Reopening the Economy: a Three Phase Approach

In mid-March, national guidelines that were intended to help slow the spread of COVID-19, coronavirus. The guidelines included sheltering in place, avoiding nonessential travel, not gathering in large groups, and asking states to close bars and restaurants. Most states implemented their own stay-at-home orders, all of which have varying expiration dates, some of which continue to extend beyond their initial expiration. In mid-April, the federal government released guidelines for reopening parts of the economy, however they are leaving it up to the discretion of sate governors to make the final call.

The federal guidelines for Opening Up America Again is a three-phased approach established with public health experts. “These steps will help state and local officials when reopening economies, getting people back to work, and continuing to protect American lives.” (Guidelines, Opening up America Again). Phase One can start after states have seen a decline in confirmed COVID-19 cases over a 14 day period, and cases should continue to fall for an additional two weeks before moving to the next phase. The plan includes guidelines for both individuals and businesses, but for the purpose of this newsletter, we will include just the business guidelines. Before beginning phase one, states and regions must meet certain criteria. The approach is based on up-to-date data and readiness, is developed in such a way to mitigate risk of another outbreak, protects those most vulnerable and is implementable on a state-wide or county-by-county basis at governors discretion.

Phase 1 for Businesses:

  • Continue to encourage employees to telecommute whenever possible
  • If possible, return to work in phases. Consider staggered and rotating schedules.
  • Restrict the use of or close common areas where personnel are likely to congregate and interact. If not possible, enforce strict social distancing protocols.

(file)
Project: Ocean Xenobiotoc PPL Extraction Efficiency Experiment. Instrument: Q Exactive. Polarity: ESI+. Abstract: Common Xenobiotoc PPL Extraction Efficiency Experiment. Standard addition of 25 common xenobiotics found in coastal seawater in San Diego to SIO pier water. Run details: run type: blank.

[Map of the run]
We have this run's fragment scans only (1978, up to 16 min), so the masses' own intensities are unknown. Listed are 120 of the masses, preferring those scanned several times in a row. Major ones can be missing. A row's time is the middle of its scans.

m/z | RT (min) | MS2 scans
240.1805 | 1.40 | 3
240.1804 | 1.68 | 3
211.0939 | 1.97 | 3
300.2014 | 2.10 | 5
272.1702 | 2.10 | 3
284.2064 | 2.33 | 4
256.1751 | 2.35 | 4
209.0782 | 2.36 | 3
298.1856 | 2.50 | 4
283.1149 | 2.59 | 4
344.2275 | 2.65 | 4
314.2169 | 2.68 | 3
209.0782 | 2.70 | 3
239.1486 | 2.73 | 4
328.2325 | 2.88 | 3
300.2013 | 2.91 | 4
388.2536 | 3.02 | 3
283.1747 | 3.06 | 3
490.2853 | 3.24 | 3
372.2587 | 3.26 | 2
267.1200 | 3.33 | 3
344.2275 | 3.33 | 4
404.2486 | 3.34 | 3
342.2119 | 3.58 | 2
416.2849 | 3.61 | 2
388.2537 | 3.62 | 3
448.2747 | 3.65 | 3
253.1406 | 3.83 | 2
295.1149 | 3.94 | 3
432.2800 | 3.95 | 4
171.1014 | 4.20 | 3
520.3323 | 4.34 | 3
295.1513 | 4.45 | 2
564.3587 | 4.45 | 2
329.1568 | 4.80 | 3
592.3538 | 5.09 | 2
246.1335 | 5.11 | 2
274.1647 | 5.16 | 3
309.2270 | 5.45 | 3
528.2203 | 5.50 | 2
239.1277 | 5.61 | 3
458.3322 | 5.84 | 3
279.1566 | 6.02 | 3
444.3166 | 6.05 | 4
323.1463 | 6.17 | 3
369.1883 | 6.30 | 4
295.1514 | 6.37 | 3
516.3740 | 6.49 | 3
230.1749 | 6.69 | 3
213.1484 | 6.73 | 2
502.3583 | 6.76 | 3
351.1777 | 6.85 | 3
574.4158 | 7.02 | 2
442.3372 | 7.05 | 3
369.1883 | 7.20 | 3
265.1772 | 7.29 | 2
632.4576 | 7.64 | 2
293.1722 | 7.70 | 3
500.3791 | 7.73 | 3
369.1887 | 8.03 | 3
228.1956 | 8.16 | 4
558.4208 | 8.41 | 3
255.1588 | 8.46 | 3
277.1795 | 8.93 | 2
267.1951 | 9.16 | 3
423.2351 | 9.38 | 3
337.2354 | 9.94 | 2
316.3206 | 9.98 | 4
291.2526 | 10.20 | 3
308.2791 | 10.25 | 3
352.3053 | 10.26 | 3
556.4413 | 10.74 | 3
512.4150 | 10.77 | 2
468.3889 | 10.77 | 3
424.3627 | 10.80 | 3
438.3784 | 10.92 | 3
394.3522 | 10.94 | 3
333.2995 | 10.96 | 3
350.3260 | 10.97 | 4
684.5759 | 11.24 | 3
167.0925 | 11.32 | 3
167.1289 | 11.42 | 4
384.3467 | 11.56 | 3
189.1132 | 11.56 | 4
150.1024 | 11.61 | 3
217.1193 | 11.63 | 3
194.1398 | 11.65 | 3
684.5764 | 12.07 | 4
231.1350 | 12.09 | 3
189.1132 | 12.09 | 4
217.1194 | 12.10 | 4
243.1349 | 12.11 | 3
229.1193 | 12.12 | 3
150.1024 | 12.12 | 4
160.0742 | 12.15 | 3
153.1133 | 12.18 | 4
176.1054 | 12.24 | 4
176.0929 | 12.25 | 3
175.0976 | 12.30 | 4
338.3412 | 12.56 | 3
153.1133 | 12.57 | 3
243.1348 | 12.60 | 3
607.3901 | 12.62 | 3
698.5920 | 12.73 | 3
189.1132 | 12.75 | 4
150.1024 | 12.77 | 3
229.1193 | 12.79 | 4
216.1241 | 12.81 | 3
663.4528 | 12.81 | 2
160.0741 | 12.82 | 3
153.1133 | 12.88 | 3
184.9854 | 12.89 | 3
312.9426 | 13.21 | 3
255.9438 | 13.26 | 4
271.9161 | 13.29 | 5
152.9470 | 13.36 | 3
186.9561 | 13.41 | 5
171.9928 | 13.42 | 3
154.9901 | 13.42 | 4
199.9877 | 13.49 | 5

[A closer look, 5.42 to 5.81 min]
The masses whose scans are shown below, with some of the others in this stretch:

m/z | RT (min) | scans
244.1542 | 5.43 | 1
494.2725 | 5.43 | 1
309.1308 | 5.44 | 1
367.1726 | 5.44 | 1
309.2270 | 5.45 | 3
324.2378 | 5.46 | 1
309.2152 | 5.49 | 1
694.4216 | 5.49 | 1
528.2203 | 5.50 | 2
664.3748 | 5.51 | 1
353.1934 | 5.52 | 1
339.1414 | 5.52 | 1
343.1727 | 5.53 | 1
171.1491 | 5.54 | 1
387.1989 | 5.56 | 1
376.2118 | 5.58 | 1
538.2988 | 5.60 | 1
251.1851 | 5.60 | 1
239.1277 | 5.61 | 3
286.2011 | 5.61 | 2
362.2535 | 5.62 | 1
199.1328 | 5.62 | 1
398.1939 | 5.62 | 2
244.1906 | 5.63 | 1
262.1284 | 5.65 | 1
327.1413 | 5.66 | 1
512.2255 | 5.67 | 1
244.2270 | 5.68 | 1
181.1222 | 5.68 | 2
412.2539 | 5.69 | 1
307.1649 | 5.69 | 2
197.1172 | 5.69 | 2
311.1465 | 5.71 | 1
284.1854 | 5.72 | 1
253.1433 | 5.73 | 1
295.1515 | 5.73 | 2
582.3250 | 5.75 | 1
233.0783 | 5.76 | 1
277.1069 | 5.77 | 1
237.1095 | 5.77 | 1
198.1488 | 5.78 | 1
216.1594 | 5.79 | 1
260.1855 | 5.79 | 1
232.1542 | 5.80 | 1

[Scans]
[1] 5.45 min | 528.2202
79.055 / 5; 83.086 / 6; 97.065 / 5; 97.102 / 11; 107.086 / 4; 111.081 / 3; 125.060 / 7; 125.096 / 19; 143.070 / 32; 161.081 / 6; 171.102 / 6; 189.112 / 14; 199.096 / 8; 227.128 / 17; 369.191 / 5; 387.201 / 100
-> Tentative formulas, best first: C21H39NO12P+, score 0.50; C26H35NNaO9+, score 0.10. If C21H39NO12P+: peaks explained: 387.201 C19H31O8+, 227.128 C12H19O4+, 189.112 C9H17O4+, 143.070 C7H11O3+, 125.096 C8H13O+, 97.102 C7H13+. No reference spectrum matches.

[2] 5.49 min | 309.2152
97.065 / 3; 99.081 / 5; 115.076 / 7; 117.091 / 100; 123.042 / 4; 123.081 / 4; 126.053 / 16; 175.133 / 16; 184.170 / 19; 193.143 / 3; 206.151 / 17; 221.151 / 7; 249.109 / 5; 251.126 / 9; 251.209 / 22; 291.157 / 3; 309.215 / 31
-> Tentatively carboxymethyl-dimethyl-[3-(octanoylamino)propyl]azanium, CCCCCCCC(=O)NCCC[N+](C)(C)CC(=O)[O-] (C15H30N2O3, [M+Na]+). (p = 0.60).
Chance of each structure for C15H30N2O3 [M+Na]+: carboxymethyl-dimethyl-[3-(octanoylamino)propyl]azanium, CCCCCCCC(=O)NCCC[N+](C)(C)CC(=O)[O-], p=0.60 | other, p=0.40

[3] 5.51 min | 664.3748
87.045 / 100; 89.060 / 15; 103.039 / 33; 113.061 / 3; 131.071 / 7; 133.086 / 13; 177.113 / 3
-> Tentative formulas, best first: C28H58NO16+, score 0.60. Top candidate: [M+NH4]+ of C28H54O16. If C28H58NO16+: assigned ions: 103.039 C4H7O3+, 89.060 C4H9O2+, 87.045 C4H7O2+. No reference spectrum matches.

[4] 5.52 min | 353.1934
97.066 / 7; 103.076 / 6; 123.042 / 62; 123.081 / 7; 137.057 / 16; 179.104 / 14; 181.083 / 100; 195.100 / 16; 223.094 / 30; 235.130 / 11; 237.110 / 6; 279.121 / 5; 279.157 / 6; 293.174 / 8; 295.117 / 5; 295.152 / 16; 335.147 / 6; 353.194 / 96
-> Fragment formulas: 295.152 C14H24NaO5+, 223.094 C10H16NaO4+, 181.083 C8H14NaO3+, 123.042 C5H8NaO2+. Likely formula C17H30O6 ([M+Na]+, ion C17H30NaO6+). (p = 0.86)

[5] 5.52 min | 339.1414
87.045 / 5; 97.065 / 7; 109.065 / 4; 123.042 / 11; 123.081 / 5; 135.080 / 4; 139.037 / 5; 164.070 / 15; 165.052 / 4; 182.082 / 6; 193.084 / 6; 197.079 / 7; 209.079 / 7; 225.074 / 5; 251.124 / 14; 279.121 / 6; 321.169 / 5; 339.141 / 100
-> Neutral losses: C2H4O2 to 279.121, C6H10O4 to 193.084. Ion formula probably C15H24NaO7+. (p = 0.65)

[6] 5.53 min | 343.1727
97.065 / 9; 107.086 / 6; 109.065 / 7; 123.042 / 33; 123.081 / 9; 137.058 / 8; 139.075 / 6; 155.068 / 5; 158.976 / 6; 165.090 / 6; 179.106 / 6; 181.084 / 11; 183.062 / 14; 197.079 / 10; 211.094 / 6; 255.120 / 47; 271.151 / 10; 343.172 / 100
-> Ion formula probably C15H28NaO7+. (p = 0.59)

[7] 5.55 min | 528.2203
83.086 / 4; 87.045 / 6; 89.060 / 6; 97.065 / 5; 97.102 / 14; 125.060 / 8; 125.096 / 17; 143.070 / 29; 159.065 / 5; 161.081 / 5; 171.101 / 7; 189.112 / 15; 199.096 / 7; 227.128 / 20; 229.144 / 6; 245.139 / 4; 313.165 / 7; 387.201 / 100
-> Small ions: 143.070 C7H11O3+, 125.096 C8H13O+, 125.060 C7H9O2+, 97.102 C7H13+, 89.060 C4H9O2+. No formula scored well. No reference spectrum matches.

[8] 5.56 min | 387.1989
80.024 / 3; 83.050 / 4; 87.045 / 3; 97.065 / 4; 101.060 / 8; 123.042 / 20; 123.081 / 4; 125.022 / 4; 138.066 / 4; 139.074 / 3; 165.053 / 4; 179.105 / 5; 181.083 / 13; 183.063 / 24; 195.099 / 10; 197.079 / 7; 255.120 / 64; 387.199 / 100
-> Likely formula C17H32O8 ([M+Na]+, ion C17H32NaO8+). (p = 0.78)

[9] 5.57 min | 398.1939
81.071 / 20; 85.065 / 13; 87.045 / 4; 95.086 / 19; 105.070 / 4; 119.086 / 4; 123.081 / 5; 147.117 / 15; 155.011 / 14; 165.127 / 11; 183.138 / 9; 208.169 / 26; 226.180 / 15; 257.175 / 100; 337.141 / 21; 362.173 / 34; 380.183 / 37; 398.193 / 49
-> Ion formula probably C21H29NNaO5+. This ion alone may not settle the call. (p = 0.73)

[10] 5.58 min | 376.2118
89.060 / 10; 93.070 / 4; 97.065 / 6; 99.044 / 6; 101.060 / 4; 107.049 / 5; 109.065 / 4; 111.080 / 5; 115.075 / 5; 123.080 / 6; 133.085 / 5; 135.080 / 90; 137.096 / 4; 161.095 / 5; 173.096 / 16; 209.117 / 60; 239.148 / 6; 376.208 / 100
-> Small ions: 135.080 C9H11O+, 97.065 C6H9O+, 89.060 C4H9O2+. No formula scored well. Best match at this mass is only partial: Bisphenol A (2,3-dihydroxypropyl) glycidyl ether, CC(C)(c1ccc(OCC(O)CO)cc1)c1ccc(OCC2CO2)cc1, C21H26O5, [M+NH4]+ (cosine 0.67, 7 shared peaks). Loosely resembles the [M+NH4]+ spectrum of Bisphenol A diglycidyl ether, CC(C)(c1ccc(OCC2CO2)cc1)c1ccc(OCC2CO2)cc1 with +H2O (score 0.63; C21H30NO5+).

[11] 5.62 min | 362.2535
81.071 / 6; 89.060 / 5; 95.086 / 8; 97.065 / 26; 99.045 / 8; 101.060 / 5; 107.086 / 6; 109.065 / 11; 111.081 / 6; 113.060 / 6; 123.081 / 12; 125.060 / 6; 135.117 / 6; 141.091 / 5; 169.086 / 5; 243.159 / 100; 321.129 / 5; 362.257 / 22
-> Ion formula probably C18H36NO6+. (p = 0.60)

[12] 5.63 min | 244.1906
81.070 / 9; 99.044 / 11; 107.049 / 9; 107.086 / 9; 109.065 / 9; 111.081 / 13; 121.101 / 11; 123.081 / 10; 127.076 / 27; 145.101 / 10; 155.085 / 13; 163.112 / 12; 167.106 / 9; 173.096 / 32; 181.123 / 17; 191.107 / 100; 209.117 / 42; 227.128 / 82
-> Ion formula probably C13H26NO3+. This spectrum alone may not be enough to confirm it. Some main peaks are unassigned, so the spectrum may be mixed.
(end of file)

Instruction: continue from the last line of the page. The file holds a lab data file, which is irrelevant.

• Minimize non-essential travel and adhere to CDC guidelines regarding isolation following travel.
  • Consider making special accommodations for personnel who are members of a vulnerable population*. 

*Elderly individuals, and Individuals with serious underlying health conditions ( high blood pressure, chronic lung disease, diabetes, obesity, asthma, and those whose immune system is compromised such as by chemotherapy for cancer and other conditions requiring such therapy).

Phase 2 for Businesses:

  • Continue to encourage employees to telecommute whenever possible
  • Restrict the use of or close common areas where personnel are likely to congregate and interact, otherwise enforce moderate social distancing protocols.
  • Consider making special accommodations for personnel who are members of a vulnerable population. 

Phase 3 for Businesses:

  • Resume unrestricted staffing at worksites

There is guidance for businesses throughout all of the phases. The first is that businesses should develop and implement appropriate policies that are in accordance with Federal, State, and local regulations and guidance. The policies should also be informed by industry best practices, regarding social distancing and the use of protective equipment, temperature checks, sanitation, use and disinfection of common and high-traffic areas and business travel. The second is that businesses should monitor their workforce for symptoms that may be indicative of COVID-19, and should not allow symptomatic individuals to physically return to work until they are cleared by a medical provider. Last, businesses should develop and implement policies and procedures for workforce contact tracing following an employee COVID+ test. This means that employers should continue to ask infected employees to identify all individuals who worked in close proximity (within six feet) for a prolonged period of time (10 minutes or more to 30 minutes or more depending upon particular circumstances, such as how close the employees worked and whether they shared tools or other items) with them during the 48-hour period before the onset of symptoms. Employers should send home all employees who worked closely with the infected employee to ensure the infection does not spread.

There is also guidance for individuals who are strongly encouraged to continue to adhere to State and local guidance as well as CDC guidance, especially in regards to wearing face coverings. This means two things. The first is that individuals should continue to practice good hygiene including washing hands, not touching one’s face, sneezing or coughing into your elbow or a tissue, wiping down commonly used items and surfaces with disinfectant and wearing face coverings while in public and on mass transit. The second is that if an individual feels sick, they should stay home and follow the advice of their medical care provider.

 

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